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Can Organoids Yield Answers to Fatty Liver Disease?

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Liver Organoid
Confocal microscope image shows liver organoid made from iPS cells derived from children with Wolman disease. The hepatocyte cells (red) accumulate fat (blue). Credit: Cincinnati Children’s Hospital Medical Center

With advances in induced pluripotent stem cell (iPSC) technology, it’s now possible to reprogram adult skin or blood cells to form miniature human organs in a lab dish. While these “organoids” closely mimic the structures of the liver and other vital organs, it’s been tough to get them to represent inflammation, fibrosis, fat accumulation, and many other complex features of disease.

Fatty liver diseases are an increasingly serious health problem. So, I’m pleased to report that, for the first time, researchers have found a reliable way to make organoids that display the hallmarks of those conditions. This “liver in a dish” model will enable the identification and preclinical testing of promising drug targets, helping to accelerate discovery and development of effective new treatments.

Previous methods working with stem cells have yielded liver organoids consisting primarily of epithelial cells, or hepatocytes, which comprise most of the organ. Missing were other key cell types involved in the inflammatory response to fatty liver diseases.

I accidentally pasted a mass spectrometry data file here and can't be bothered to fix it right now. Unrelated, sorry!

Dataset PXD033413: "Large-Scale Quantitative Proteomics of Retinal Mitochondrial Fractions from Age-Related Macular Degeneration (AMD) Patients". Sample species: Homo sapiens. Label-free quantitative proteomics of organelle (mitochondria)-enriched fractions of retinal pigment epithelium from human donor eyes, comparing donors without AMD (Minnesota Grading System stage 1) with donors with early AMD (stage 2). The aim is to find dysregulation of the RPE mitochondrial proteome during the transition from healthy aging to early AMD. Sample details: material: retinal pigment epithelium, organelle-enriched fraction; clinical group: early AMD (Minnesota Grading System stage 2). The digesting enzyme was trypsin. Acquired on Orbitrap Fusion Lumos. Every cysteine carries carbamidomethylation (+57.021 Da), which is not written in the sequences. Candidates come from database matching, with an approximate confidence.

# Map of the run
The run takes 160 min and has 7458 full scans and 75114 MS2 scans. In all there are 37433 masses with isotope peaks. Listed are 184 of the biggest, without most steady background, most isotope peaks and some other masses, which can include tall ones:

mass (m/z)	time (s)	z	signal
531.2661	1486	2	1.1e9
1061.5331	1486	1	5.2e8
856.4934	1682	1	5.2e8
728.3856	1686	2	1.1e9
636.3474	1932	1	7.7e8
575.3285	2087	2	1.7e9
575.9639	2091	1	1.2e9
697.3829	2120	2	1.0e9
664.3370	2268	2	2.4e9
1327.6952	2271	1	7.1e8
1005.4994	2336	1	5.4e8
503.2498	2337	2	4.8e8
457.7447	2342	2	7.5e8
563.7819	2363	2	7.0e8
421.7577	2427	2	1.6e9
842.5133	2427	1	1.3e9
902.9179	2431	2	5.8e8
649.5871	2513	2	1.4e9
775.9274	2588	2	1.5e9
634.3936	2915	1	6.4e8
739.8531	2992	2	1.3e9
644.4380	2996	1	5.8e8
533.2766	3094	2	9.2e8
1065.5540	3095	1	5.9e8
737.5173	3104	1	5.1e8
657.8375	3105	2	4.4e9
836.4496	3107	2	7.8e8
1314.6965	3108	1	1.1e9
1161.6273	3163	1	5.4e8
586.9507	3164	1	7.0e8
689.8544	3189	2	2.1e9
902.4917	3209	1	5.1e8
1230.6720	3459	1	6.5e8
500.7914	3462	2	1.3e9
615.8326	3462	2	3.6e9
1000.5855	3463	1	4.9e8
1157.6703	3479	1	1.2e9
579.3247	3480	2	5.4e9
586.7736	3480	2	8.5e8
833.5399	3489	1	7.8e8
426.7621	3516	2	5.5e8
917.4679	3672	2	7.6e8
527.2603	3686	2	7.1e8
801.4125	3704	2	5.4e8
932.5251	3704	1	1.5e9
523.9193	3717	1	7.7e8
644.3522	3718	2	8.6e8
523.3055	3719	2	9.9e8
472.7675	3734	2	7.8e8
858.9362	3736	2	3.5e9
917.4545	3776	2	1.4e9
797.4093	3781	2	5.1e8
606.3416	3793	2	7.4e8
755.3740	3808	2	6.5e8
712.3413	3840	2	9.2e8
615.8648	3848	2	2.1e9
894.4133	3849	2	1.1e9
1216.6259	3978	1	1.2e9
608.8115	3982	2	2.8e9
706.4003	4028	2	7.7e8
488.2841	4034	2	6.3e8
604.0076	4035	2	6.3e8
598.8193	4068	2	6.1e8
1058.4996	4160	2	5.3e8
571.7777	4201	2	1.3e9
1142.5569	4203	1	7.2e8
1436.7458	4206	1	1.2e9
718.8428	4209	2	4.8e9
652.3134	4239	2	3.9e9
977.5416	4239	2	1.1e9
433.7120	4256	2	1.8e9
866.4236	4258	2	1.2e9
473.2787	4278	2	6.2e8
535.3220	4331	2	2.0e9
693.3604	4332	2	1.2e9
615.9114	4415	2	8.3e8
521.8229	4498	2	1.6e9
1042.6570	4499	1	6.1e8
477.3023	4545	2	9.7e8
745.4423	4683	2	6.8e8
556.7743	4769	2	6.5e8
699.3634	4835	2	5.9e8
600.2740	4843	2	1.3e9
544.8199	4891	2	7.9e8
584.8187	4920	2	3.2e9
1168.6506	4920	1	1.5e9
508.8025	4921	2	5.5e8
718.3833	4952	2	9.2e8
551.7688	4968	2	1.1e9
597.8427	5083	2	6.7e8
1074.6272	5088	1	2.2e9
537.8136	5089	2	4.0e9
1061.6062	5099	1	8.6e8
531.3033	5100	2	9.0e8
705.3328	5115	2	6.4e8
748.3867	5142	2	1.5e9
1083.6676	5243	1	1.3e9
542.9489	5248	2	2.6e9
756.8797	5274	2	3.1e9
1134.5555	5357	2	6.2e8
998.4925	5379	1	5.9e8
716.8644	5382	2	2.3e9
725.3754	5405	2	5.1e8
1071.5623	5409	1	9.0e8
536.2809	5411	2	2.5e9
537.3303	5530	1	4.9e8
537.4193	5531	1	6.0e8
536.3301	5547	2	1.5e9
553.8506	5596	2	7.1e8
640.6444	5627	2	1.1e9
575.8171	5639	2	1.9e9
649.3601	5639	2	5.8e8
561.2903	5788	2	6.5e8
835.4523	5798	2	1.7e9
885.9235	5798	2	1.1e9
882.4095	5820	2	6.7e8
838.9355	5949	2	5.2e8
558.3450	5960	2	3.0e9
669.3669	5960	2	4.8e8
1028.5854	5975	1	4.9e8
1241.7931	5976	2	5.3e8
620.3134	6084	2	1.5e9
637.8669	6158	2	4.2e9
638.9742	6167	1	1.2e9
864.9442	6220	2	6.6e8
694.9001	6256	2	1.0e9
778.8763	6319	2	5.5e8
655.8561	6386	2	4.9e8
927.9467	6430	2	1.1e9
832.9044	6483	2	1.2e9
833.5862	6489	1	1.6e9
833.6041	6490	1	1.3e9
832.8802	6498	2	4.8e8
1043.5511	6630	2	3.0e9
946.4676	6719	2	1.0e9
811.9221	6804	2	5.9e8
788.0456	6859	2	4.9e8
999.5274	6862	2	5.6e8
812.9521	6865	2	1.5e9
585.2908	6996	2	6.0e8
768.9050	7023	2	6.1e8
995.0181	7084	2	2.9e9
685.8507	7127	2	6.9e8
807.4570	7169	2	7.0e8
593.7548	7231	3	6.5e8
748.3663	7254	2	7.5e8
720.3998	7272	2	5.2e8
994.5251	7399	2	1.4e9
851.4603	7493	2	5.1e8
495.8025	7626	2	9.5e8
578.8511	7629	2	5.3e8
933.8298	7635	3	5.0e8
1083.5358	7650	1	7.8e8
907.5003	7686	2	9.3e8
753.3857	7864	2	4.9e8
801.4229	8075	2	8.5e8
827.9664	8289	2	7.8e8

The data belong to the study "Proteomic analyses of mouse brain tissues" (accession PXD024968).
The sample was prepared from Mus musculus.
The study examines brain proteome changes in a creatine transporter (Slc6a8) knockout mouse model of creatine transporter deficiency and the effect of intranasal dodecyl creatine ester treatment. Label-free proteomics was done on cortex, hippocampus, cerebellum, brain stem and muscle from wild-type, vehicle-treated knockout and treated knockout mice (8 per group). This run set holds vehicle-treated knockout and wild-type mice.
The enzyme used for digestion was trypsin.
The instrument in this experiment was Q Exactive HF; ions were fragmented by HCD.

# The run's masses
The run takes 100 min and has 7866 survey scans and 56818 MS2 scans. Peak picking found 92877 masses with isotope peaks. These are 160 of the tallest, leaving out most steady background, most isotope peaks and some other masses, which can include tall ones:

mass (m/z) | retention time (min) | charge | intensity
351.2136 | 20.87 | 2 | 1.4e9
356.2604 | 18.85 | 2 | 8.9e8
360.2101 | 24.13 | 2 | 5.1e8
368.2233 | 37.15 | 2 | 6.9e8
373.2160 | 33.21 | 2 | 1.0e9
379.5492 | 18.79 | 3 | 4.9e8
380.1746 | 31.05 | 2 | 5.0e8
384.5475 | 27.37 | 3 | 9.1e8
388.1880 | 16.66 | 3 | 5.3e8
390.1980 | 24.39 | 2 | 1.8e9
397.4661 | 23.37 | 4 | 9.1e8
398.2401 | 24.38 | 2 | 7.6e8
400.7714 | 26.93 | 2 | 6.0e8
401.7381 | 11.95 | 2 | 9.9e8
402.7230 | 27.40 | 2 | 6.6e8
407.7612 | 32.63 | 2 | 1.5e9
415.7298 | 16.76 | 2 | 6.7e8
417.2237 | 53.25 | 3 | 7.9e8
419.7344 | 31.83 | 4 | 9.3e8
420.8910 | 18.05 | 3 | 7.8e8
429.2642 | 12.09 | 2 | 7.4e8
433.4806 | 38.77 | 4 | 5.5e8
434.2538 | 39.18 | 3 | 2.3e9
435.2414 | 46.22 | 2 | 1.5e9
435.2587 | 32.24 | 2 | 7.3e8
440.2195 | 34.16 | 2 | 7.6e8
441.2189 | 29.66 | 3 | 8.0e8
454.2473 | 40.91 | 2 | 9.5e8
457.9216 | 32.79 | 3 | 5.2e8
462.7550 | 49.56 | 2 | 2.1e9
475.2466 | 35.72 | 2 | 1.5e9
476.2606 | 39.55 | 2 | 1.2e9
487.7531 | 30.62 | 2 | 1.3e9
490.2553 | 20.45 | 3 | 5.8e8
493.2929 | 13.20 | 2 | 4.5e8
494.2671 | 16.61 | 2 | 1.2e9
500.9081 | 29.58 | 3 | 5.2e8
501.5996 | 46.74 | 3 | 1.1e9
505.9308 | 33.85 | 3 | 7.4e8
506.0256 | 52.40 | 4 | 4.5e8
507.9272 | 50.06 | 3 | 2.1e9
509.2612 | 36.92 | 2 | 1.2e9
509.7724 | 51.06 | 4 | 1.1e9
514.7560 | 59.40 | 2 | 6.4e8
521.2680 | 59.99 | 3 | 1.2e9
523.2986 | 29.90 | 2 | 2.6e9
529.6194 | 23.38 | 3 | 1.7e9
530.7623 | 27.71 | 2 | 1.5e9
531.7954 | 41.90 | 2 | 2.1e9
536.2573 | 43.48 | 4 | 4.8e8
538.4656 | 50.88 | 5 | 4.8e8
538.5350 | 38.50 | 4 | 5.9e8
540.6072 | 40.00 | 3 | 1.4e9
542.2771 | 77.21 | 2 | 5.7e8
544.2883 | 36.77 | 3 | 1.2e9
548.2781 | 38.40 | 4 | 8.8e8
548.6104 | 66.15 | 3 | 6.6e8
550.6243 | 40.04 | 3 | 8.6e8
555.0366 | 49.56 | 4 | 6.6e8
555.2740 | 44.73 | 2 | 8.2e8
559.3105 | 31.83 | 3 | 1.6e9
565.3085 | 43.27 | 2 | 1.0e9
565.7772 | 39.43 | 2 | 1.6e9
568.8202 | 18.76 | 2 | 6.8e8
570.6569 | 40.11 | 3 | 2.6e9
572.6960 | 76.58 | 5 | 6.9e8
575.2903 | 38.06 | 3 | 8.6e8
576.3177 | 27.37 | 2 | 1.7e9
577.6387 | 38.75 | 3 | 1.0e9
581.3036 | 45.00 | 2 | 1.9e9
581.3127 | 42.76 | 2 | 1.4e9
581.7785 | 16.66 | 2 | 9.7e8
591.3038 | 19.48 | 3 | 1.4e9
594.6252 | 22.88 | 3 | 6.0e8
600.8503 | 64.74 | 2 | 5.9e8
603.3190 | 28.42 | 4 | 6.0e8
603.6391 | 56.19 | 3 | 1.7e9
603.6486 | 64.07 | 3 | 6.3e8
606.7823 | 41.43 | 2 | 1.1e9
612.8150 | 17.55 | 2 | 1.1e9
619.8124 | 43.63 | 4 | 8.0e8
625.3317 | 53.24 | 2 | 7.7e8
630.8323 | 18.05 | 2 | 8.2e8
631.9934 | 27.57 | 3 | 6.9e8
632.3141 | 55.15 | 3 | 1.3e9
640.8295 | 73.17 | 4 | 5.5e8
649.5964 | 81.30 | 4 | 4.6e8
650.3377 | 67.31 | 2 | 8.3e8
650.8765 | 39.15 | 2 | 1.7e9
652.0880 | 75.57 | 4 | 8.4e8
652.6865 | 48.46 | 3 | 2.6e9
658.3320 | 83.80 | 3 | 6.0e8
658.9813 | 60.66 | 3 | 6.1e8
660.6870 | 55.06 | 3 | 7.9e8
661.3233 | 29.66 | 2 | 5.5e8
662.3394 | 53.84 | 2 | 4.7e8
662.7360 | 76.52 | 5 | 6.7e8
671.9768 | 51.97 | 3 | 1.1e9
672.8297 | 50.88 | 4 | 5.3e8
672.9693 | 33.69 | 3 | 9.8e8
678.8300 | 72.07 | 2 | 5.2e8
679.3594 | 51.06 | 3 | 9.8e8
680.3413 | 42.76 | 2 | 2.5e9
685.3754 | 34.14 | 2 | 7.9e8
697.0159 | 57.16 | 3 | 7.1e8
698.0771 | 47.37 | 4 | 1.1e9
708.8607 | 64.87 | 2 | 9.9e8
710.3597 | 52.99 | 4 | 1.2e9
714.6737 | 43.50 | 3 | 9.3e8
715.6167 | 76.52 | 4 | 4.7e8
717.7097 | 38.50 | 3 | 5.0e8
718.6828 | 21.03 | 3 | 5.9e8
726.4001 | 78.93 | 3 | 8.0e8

To create a better organoid, the team led by Takanori Takebe, Cincinnati Children’s Hospital Medical Center, focused its effort on patient-derived iPSCs. Takebe and his colleagues devised a special biochemical “recipe” that allowed them to grow liver organoids with sufficient cellular complexity.

As published in Cell Metabolism, the recipe involves a three-step process to coax human iPSCs into forming multi-cellular liver organoids in as little as three weeks. With careful analysis, including of RNA sequencing data, they confirmed that those organoids contained hepatocytes and other supportive cell types. The latter included Kupffer cells, which play a role in inflammation, and stellate cells, the major cell type involved in fibrosis. Fibrosis is the scarring of the liver in response to tissue damage.

Now with a way to make multi-cellular liver organoids, the researchers put them to the test. When exposed to free fatty acids, the organoids gradually accumulated fat in a dose-dependent manner and grew inflamed, which is similar to what happens to people with fatty liver diseases.

The organoids also showed telltale biochemical signatures of fibrosis. Using a sophisticated imaging method called atomic force microscopy (AFM), the researchers found as the fibrosis worsened, they could measure a corresponding increase in an organoid’s stiffness.

Next, as highlighted in the confocal microscope image above, Takebe’s team produced organoids from iPSCs derived from children with a deadly inherited form of fatty liver disease known as Wolman disease. Babies born with this condition lack an enzyme called lysosomal acid lipase (LAL) that breaks down fats, causing them to accumulate dangerously in the liver. Similarly, the miniature liver shown here is loaded with accumulated fat lipids (blue).

That brought researchers to the next big test. Previous studies had shown that LAL deficiency in kids with Wolman disease overactivates another signaling pathway, which could be suppressed by targeting a receptor known as FXR. So, in the new study, the team applied an FXR-targeted compound called FGF19, and it prevented fat accumulation in the liver organoids derived from people with Wolman disease. The organoids treated with FGF19 not only were protected from accumulating fat, but they also survived longer and had reduced stiffening, indicating a reduction in fibrosis.